Controversial director Michael Bay delivers his best film in years despite its imperfections. Based on a true story, 13 Hours: The Secret Soldiers of Benghazi tells the story of a group of 6 soldiers who are left in Libya after Colonel Gaddafi is overthrown to guard a secret CIA Base, from attack by militia.
This is the third time in his career that Bay has attempted to tell a true story, but this time it feels like he has found the right balance between fact and fiction to tell a fascinating story.
The film stars John Krasinski and James Badge Dale as soldiers Jack Silva and Tyrone Woods, who lead a team that includes Pablo Schreiber as Tanto, David Denman as Boon, Dominic Fumusa as Tig and Max Martini as Oz, to defend both a base that officially doesn’t exist, as well as help protect the American ambassador.
The real stand out in this film was John Krasinski. He steals the film as Silva, showing phenomenal range as an actor, showing the mixed emotions his character has of leaving his family in the US. He has a phenomenal emotional moment towards the end of the film that sticks with you long after you leave the cinema.
If Krasinski steals the film however Dale was a close runner-up, one of the best scenes in the whole film take place in the first 5-10 minutes where Dale attempts to talk down a group of militia whilst being held at gun point. The scene is equally as memorable, showing how vulnerable the soldiers really were in this country, the scene was our first introduction to how violent Libya was.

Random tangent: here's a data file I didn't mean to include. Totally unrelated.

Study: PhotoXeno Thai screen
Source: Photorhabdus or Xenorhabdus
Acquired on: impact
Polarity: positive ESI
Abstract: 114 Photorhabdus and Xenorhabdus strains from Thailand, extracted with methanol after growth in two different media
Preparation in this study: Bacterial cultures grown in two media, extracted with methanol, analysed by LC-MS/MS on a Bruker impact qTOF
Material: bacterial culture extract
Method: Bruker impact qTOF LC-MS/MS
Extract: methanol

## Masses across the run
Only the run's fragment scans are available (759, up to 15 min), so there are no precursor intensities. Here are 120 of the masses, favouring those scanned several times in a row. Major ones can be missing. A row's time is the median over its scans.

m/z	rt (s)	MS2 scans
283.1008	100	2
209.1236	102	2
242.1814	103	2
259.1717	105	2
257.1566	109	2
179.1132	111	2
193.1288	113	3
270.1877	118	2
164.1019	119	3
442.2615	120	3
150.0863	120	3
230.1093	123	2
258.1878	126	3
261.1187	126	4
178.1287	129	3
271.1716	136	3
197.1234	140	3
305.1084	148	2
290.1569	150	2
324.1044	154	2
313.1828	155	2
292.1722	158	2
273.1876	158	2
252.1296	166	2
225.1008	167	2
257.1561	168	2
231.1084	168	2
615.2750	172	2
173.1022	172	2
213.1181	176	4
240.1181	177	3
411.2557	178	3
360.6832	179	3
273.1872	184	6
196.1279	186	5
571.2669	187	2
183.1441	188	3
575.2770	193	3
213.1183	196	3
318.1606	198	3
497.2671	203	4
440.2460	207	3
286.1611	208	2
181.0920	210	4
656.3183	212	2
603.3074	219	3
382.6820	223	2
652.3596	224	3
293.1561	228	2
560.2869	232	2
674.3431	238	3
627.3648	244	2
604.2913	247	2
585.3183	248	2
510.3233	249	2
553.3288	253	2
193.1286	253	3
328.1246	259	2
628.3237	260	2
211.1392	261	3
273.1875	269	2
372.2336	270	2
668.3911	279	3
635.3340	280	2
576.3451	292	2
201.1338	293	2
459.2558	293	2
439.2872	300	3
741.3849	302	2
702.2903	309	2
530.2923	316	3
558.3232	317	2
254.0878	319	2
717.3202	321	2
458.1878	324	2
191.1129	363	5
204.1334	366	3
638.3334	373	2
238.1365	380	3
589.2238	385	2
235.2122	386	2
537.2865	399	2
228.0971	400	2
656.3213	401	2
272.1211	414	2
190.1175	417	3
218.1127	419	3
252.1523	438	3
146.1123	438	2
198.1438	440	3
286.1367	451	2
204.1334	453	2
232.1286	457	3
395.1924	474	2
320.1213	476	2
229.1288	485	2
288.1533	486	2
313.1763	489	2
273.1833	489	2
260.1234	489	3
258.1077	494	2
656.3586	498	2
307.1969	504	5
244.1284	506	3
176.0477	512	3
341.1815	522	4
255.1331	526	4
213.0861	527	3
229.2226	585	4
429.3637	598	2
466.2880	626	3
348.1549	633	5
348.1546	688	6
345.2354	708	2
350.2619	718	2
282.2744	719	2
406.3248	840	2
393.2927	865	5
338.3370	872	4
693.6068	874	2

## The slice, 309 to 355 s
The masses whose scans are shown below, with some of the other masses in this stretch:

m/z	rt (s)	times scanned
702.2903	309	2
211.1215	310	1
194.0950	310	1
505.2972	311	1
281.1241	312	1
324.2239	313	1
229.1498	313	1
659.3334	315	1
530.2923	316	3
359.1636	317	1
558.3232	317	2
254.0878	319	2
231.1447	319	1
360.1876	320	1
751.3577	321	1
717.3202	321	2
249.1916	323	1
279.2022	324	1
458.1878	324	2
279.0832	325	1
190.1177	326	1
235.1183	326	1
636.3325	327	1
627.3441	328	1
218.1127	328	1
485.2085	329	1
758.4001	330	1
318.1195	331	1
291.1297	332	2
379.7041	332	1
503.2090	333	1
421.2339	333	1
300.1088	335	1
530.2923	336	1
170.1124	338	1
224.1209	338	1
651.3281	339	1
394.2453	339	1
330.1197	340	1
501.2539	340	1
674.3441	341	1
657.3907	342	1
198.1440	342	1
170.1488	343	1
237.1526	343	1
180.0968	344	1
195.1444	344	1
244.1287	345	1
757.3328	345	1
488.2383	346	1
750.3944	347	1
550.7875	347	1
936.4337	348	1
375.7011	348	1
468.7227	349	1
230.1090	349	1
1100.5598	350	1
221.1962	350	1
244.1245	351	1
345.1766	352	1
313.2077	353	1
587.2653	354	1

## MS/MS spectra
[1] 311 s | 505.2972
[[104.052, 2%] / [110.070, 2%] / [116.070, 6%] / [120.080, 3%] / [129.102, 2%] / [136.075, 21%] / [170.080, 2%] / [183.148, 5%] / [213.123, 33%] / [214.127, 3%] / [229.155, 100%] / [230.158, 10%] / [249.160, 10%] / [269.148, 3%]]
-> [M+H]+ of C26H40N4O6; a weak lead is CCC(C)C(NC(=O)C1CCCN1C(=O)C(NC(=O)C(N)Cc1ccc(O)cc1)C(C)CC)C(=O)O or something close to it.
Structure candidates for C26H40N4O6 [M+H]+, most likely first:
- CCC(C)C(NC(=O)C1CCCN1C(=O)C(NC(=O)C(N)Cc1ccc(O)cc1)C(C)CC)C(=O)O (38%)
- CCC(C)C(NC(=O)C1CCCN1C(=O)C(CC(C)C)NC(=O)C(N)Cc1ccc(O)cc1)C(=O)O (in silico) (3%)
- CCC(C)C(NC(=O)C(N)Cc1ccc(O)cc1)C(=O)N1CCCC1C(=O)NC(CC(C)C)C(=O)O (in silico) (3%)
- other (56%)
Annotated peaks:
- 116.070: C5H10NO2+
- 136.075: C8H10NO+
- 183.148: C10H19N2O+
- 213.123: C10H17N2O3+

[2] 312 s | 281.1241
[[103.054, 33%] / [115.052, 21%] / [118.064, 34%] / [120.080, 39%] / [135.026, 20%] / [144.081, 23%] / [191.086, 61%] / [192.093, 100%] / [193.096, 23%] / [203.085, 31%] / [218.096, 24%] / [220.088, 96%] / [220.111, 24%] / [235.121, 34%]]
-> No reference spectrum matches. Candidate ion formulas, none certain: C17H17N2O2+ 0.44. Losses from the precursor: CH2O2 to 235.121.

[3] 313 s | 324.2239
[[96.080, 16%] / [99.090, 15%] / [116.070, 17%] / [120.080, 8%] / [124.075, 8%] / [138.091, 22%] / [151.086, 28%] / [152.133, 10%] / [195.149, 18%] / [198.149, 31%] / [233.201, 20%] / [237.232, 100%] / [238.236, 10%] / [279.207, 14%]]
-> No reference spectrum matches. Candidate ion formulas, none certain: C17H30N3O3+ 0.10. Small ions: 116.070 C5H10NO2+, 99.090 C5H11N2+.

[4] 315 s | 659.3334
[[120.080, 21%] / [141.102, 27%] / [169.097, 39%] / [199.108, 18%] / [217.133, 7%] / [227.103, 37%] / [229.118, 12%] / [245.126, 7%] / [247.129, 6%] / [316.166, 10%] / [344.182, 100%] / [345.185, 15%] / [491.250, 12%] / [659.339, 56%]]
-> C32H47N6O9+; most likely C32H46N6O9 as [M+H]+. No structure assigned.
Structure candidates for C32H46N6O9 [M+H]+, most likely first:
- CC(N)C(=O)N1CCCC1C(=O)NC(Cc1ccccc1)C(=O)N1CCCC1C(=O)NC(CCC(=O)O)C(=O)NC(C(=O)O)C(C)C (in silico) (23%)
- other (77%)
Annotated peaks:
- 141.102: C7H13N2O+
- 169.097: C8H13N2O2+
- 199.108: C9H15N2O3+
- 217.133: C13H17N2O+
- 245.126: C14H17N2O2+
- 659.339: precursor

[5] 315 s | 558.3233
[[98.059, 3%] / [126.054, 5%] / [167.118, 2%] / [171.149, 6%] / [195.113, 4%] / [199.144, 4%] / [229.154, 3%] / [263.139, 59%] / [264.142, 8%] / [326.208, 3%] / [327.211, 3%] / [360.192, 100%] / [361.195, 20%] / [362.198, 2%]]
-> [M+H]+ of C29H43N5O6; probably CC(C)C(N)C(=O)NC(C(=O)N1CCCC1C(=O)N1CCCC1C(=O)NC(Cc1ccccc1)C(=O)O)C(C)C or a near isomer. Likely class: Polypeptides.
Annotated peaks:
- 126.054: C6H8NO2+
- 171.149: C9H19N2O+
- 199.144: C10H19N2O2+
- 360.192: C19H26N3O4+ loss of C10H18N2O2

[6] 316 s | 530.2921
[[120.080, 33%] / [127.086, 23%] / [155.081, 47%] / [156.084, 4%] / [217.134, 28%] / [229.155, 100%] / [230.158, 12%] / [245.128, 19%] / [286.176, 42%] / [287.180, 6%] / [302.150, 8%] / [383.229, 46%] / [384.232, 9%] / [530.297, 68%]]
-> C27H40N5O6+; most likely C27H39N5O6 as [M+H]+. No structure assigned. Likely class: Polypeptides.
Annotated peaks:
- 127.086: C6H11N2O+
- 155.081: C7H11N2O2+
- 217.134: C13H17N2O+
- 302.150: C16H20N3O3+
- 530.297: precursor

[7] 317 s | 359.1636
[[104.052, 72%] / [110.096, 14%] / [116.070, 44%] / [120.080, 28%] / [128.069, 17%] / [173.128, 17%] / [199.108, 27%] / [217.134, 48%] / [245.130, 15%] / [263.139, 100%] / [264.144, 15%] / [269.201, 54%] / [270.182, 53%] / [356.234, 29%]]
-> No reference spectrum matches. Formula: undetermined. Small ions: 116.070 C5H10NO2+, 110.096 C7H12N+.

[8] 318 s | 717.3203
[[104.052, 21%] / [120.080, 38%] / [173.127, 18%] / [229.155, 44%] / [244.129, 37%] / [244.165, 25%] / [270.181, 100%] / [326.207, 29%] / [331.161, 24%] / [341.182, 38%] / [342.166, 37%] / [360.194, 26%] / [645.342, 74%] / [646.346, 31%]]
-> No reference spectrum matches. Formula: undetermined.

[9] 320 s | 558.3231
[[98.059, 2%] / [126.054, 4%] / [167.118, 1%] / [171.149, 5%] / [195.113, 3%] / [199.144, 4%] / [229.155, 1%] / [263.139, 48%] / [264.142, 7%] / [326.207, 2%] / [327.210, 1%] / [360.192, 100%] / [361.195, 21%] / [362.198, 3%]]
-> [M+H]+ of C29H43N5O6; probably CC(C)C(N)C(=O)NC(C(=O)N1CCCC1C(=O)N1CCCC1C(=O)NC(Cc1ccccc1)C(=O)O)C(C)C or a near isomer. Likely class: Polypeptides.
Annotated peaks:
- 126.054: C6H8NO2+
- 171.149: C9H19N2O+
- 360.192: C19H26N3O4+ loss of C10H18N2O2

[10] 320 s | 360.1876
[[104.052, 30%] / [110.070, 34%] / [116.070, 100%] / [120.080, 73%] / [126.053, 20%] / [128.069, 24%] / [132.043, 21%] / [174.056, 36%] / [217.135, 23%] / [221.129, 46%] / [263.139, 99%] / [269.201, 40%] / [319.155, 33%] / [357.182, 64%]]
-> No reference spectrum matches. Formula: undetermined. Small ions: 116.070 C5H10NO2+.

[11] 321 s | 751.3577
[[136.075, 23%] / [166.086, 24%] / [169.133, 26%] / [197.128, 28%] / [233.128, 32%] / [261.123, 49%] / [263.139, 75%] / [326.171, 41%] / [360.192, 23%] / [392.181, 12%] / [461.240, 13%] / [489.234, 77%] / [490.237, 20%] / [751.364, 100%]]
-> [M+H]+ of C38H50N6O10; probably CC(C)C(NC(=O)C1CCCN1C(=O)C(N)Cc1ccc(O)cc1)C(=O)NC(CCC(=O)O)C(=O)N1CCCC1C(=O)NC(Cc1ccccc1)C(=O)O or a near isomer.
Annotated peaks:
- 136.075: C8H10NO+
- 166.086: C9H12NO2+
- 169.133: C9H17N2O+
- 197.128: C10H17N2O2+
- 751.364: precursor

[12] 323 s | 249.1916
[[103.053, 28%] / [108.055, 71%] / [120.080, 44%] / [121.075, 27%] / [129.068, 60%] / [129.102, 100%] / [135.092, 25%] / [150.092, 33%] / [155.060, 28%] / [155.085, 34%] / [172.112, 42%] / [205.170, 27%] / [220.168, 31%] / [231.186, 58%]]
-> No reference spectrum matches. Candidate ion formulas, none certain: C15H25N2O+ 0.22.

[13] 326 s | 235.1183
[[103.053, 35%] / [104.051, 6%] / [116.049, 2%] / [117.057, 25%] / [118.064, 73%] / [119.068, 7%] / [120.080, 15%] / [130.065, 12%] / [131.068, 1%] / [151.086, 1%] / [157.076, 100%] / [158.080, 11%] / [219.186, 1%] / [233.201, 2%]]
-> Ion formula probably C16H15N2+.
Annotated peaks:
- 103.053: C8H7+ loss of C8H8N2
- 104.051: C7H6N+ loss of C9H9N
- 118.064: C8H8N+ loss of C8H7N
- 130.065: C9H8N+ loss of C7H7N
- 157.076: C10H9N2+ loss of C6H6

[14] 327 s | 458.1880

Whilst the first hour is tough to get through with not a lot happening, the last hour and 20 minutes is a roller coaster full of amazing action set pieces and haunting emotional moments.
However the film is far from perfect, whilst there isn’t loads of typical Michael Bay traits, they still exist, the humor at times felt forced and out of place in such a tense story. Product placement existed throughout, including an incredibly forced McDonalds joke that took away from the emotional moments taking place around it.
And whilst the action scenes were incredible at times, the violence seemed gratuitous particularly during the third act. Sometimes less is more in films like this and Bay milked the violence a few times more than was necessary and it certainly took away its impact.
Another Bay criticism is how he portrays female characters in his films. And although this is not as blatant here as in his other films it does exist in the form of Alexia Barlier’s character, whose role seemed to be just to complain in inappropriate times despite her character being described as a highly intelligent diplomat.
The film is roughly 2 hours and 20 minutes, but feels way longer. The first hour really drags with not a lot happening. It could easily had 20 minutes cut out, as there are a lot of unnecessary shots of characters putting night goggles on and reloading guns.
Despite there being flaws, the good outweighs the bad. The film offers an important look at how bad things are in Libya right now and offers insight into the beginning of ISIS. Its topical themes are the films strength and its perspective on current world events certainly help in the films bigger emotional scenes.
Krasinski and Dale steal the show in a film that delivers memorable action set pieces and haunting emotional moments. Whilst far from perfect Michael Bay delivers his best film in a long time, finally finding the right balance between fact and fiction to tell a compelling story.
By Simon Hanson